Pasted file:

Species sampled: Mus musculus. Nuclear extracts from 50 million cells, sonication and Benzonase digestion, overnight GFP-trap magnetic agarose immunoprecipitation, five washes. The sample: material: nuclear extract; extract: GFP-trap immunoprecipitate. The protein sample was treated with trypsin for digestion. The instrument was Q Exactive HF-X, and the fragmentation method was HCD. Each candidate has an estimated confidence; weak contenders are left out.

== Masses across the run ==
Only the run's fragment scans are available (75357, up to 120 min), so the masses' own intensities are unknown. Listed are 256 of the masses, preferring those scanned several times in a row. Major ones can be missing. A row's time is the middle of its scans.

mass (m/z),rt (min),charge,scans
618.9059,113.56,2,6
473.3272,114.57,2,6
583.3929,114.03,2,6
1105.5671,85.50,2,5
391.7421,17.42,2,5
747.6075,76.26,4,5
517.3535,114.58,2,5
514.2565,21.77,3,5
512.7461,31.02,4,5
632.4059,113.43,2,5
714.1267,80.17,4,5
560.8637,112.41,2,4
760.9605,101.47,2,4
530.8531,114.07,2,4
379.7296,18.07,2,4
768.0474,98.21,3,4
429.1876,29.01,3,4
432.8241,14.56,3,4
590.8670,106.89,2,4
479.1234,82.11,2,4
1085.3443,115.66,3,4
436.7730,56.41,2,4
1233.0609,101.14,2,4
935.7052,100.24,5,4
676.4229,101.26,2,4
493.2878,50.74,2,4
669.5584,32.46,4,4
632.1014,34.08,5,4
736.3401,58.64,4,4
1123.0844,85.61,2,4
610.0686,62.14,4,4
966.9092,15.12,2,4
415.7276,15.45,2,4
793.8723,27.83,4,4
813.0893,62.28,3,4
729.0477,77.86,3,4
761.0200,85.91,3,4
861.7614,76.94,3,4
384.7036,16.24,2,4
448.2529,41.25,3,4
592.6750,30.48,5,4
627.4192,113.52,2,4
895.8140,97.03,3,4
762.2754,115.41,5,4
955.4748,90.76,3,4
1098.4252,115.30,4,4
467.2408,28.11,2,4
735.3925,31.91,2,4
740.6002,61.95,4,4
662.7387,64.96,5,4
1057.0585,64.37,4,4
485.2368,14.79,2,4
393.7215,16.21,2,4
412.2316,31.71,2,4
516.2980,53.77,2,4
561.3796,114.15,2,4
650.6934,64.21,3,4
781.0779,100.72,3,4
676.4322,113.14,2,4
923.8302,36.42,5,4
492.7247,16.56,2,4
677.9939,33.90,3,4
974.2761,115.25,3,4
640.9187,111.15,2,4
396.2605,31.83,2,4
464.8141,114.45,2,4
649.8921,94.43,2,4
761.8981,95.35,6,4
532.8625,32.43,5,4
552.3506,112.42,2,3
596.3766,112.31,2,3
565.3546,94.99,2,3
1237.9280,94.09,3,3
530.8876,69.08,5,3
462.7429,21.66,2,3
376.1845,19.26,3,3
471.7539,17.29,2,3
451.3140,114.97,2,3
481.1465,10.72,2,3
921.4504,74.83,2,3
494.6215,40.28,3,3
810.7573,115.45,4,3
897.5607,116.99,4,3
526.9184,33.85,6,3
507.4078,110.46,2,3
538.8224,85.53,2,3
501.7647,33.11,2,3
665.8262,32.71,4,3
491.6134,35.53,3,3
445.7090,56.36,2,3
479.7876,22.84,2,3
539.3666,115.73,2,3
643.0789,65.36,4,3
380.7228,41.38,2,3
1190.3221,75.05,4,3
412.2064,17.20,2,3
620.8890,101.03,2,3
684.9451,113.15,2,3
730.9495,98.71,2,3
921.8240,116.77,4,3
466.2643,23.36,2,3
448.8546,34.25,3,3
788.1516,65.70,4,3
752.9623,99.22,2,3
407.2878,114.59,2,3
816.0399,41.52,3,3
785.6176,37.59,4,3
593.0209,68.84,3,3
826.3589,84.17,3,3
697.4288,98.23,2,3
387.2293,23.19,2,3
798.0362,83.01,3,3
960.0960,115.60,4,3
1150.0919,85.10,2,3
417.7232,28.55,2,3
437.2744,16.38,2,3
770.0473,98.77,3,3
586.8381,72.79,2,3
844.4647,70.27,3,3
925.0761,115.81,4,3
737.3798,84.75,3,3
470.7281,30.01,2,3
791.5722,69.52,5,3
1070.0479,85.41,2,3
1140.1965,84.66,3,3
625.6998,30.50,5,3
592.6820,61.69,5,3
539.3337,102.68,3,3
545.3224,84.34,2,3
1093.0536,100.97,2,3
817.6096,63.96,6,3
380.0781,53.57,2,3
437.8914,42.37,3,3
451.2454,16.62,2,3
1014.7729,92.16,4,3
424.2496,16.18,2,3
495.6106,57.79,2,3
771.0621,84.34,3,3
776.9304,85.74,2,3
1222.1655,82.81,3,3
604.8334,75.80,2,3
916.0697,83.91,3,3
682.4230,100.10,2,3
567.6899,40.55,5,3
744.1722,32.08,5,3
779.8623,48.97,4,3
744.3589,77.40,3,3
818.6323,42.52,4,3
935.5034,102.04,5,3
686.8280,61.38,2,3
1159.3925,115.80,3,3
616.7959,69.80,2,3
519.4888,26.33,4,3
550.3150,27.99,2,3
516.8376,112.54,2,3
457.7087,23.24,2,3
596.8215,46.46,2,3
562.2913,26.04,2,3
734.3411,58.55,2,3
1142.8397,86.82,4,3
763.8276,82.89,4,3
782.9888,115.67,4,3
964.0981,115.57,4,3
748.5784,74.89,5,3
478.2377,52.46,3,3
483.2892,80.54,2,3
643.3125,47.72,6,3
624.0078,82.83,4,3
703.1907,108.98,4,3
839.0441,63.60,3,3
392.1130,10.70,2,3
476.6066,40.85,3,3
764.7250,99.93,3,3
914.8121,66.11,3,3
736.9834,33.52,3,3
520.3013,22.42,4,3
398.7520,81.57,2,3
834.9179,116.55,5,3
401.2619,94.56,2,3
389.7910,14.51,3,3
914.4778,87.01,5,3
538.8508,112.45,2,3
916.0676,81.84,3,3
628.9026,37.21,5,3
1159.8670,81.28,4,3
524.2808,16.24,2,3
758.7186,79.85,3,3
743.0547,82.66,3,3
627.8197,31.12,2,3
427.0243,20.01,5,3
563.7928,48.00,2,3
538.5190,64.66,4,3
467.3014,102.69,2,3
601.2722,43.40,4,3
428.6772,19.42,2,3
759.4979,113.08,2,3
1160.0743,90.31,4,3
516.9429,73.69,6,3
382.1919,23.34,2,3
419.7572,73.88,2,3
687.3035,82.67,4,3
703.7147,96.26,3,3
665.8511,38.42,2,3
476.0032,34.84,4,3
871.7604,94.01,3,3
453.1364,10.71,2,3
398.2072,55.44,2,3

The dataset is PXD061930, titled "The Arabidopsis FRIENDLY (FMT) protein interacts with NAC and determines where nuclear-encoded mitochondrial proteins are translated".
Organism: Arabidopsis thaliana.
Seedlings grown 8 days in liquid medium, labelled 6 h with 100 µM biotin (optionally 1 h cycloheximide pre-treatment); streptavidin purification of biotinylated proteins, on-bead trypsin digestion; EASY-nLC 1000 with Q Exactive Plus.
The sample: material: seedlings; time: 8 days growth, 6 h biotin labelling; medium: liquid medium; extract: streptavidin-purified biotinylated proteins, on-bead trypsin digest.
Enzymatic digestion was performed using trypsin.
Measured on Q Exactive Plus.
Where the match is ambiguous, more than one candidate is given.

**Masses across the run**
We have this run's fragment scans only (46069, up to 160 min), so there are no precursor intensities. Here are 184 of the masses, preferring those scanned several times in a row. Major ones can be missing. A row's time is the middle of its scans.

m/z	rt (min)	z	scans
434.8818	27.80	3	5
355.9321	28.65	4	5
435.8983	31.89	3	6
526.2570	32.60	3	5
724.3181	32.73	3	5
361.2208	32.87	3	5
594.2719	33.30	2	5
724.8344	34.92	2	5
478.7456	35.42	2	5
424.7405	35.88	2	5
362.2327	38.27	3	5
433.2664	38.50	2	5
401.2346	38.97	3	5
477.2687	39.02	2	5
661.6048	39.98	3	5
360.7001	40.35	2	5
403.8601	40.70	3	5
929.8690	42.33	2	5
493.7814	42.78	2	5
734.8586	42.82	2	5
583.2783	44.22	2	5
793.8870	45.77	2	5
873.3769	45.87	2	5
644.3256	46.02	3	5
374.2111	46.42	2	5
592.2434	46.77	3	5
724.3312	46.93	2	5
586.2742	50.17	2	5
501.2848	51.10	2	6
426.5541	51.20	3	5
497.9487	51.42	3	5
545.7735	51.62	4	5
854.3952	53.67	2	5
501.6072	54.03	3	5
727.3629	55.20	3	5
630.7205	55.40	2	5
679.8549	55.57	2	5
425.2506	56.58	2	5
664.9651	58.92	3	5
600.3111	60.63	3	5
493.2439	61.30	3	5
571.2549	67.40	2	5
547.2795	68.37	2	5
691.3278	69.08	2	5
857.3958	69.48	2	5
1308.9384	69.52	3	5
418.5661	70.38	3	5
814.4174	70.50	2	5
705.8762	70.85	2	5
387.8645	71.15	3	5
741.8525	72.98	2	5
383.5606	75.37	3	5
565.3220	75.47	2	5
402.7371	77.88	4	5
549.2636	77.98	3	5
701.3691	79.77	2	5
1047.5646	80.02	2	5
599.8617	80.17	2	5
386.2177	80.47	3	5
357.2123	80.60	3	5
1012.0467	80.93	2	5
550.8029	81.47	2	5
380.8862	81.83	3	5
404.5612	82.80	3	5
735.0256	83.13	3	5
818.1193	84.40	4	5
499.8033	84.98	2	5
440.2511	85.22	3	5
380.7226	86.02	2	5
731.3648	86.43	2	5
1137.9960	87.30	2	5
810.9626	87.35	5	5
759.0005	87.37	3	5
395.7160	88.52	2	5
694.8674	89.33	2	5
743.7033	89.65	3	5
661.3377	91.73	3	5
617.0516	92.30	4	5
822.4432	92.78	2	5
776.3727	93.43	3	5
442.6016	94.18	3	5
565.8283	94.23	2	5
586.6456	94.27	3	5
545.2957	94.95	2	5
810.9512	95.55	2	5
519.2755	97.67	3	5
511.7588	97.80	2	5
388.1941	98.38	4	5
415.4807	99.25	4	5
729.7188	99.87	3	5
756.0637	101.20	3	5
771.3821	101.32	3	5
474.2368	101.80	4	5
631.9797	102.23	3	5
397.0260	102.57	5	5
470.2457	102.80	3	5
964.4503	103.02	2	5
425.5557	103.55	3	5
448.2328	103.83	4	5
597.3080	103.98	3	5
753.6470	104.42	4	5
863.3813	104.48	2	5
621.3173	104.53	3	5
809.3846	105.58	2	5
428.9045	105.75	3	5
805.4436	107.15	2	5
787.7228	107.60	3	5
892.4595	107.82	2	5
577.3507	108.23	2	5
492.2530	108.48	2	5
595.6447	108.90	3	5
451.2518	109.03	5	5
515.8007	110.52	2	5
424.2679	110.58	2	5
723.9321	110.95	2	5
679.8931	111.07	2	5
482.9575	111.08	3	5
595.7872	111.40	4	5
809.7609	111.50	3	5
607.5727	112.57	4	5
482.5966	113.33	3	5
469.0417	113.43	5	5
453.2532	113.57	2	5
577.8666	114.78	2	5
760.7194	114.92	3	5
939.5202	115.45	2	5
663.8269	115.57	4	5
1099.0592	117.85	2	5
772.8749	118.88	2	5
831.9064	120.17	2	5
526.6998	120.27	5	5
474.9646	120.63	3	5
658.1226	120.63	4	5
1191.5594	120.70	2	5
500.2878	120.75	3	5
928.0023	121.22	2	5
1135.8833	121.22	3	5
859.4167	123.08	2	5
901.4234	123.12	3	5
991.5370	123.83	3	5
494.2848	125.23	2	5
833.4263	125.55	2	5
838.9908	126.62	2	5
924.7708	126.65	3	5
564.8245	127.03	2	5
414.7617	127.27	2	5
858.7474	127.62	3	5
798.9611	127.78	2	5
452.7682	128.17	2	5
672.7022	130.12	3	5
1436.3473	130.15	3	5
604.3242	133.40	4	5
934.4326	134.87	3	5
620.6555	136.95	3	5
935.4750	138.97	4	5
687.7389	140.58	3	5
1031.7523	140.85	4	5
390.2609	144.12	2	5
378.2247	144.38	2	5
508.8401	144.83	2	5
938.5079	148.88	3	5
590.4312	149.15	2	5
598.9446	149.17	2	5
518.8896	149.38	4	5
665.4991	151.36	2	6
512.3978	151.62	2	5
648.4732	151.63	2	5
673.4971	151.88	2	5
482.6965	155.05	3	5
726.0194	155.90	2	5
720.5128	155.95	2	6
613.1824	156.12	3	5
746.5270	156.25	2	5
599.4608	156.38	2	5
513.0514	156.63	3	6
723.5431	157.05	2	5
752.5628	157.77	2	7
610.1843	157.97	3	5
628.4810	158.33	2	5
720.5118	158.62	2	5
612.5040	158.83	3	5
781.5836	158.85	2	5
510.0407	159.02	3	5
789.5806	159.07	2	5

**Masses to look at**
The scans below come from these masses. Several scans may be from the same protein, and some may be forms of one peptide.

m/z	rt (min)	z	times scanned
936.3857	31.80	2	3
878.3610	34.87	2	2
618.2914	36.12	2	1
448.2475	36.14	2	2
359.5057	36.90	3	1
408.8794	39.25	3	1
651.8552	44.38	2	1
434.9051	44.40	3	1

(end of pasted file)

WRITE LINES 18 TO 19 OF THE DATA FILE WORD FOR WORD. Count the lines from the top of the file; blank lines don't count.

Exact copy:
530.8531,114.07,2,4
379.7296,18.07,2,4